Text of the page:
My mission was this: I wanted to test my hypothesis that judo players do not do either counters nor combinations in tournaments. I decided to watch 10 matches and record how many times I saw either a combination or a counter. I was there around 12-1 so I was watching mid-range players. The tiny little kids had already competed and the black belts weren't up yet.
Here are my results, which were pretty consistent with what I have discovered at every camp, clinic and tournament that I've observed:
Players very rarely do counters, combinations or transition. This includes combinations of a standing technique and mat technique, two standing techniques or two matwork techniques.
In the ten matches I observed, I saw zero counters, one attempted (unsuccessful) combinations and three transitions from standing to matwork (two attempted by the same person). Let's look at this in percentages. Of the 20 players in those two matches, 0% did a successful combination, 5% attempted a matwork combination, 0% attempted a matwork combination, 0% attempted a counter and 10% did a transition from standing to matwork.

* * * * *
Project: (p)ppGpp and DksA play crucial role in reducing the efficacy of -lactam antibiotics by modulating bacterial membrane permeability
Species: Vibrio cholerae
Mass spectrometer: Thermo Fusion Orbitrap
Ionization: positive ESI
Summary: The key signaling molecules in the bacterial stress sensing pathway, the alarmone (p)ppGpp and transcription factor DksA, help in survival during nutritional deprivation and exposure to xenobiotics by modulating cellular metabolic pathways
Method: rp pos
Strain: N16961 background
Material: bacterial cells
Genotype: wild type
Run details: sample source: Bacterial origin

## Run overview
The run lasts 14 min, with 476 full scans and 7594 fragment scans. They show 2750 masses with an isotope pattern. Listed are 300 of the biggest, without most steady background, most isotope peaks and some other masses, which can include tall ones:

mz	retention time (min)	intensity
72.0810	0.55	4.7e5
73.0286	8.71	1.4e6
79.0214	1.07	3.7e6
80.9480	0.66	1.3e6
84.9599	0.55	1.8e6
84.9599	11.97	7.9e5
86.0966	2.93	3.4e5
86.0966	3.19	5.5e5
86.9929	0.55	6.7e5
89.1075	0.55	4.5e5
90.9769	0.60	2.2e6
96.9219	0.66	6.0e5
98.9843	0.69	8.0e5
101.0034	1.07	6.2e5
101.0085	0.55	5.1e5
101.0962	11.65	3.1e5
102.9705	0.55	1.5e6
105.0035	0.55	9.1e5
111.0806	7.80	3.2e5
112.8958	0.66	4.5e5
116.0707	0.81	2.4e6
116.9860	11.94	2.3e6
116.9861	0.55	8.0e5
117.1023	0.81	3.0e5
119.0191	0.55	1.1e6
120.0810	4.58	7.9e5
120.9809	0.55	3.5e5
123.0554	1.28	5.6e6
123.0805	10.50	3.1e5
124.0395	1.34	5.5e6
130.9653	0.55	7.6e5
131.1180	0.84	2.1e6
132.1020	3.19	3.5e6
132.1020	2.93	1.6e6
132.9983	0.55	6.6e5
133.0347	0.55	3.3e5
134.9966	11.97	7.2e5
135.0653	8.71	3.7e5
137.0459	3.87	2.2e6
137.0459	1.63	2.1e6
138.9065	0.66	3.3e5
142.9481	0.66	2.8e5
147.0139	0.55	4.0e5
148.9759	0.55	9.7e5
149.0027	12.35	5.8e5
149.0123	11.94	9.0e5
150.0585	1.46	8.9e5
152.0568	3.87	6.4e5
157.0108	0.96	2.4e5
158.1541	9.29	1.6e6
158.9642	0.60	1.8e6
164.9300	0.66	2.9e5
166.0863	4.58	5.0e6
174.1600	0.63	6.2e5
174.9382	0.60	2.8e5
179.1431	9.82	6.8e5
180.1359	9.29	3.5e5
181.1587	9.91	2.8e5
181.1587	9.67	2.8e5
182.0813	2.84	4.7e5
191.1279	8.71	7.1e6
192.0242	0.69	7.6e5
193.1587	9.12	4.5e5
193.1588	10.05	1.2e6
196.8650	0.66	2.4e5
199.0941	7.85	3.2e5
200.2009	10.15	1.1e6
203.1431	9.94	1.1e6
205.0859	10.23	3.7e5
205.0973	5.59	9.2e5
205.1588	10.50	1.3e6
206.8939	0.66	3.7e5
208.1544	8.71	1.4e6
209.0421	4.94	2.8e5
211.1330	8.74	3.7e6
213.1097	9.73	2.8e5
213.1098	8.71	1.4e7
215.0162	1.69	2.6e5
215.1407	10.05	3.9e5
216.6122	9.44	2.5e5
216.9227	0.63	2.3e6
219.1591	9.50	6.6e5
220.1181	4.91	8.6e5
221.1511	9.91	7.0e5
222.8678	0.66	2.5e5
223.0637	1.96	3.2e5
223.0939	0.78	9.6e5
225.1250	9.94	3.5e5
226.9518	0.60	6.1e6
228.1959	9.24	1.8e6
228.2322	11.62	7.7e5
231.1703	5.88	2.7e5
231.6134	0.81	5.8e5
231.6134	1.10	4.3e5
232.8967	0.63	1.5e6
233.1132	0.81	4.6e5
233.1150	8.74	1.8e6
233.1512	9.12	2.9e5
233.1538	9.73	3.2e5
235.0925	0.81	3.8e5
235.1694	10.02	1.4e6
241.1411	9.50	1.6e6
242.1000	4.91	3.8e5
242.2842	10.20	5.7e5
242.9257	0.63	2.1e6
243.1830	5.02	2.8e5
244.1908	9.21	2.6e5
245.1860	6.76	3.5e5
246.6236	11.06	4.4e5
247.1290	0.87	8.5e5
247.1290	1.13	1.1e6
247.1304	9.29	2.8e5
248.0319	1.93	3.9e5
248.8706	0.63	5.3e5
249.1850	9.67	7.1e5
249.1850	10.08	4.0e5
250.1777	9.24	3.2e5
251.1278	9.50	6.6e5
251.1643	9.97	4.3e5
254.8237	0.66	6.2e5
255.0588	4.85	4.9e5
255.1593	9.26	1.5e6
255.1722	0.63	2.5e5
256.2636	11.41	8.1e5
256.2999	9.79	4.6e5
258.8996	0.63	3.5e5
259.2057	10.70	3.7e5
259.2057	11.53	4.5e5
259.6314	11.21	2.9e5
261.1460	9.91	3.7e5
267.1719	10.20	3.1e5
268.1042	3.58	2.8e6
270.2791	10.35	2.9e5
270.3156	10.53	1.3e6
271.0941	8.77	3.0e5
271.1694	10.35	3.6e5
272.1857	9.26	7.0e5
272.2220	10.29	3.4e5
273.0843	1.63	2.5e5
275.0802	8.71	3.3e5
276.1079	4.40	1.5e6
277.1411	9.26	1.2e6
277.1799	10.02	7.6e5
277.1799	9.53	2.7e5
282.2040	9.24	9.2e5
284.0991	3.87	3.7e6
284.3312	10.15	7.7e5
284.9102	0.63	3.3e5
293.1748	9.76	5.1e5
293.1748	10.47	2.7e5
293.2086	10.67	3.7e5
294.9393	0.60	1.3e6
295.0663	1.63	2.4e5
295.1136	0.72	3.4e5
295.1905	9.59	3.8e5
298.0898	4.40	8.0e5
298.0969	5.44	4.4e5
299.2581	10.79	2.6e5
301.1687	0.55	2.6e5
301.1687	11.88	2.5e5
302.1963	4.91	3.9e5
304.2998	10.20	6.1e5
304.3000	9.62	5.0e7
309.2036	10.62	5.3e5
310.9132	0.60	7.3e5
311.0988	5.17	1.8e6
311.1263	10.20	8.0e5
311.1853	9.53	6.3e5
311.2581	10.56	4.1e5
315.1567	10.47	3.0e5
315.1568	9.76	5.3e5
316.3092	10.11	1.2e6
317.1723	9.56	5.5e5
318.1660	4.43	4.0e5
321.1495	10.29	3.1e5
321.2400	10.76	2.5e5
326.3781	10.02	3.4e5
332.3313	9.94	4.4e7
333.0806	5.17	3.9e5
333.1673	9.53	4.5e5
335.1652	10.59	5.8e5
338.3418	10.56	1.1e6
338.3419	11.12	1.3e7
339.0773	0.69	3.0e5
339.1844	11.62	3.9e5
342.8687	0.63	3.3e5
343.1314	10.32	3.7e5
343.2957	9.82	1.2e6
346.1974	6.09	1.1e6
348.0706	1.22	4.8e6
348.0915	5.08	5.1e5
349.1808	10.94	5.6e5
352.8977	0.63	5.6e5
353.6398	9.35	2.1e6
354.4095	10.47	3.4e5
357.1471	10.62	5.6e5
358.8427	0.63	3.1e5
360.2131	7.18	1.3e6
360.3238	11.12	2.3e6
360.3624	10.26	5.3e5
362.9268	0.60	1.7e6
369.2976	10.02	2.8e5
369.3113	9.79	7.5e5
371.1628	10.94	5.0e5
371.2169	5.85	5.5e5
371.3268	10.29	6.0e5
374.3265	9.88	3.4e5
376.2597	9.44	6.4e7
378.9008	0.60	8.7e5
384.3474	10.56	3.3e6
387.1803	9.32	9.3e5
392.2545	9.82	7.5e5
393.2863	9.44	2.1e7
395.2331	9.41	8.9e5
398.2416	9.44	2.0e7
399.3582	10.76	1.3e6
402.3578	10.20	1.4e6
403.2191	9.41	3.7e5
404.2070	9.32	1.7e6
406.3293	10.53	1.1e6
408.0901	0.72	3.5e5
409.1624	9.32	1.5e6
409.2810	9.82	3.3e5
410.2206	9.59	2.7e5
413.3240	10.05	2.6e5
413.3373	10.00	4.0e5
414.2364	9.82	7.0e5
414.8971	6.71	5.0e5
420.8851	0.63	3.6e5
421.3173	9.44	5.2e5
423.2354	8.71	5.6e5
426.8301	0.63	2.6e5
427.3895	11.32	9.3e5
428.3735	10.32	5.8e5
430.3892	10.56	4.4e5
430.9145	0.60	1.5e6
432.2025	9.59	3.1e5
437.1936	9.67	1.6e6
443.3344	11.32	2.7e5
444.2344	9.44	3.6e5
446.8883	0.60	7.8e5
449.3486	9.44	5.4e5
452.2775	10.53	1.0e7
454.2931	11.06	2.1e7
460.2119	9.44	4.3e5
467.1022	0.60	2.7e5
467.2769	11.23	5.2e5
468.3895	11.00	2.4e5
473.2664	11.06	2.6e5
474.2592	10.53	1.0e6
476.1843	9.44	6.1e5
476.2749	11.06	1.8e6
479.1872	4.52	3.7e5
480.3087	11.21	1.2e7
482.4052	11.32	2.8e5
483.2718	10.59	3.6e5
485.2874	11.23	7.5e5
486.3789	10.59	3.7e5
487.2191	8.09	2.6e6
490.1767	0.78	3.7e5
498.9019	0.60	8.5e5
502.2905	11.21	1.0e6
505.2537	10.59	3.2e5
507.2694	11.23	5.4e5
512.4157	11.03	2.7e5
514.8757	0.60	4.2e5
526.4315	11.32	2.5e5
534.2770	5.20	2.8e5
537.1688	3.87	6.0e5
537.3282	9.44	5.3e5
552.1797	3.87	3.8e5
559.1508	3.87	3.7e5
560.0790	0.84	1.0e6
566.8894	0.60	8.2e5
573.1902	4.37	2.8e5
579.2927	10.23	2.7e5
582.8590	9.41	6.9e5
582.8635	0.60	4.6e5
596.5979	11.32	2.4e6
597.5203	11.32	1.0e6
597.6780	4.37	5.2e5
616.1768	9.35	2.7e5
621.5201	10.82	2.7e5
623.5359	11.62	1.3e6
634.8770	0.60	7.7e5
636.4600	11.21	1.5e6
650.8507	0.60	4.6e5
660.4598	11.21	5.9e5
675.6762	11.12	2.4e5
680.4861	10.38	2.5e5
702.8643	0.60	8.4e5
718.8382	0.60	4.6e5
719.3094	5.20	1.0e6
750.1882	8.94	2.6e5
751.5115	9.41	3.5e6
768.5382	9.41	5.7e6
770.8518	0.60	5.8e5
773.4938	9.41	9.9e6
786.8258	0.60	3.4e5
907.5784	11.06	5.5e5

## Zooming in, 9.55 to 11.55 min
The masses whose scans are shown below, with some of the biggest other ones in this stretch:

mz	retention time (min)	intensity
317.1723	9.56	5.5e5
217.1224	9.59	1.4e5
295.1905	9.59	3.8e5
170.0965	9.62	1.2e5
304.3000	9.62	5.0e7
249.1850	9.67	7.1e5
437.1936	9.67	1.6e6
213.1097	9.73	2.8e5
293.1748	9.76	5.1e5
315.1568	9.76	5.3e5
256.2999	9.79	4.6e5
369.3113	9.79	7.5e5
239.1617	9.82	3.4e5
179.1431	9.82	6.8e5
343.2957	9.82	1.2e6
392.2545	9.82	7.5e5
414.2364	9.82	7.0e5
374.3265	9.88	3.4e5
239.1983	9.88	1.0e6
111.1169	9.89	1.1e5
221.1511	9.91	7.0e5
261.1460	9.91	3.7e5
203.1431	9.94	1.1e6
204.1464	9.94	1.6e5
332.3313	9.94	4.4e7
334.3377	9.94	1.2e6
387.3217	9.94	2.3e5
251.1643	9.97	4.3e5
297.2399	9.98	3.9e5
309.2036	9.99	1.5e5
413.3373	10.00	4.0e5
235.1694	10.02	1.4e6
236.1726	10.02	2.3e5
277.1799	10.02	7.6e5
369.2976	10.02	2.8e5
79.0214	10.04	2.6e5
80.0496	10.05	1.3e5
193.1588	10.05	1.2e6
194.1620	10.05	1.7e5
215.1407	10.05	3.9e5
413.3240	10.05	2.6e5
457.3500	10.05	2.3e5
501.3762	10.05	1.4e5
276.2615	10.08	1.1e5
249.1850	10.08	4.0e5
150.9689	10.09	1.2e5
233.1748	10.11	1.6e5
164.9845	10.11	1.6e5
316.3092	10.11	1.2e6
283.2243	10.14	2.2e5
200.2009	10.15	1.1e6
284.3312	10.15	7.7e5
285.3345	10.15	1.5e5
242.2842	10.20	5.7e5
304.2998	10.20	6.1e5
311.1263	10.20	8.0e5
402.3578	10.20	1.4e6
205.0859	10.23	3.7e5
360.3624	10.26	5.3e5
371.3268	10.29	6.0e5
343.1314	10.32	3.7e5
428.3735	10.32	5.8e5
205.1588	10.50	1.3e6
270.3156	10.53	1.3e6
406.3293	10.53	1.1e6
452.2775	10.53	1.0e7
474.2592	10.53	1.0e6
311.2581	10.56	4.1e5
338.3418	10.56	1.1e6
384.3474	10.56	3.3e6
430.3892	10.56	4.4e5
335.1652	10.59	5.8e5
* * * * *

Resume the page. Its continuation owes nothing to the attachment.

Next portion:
There should be a hint for you in here if you are an instructor or a competitor. Work on counters, combinations (particularly on the mat) and transitions to standing to matwork.
It's a winning strategy to be strong where others are weak.
It's an even more winning strategy to be strong where others are non-existent.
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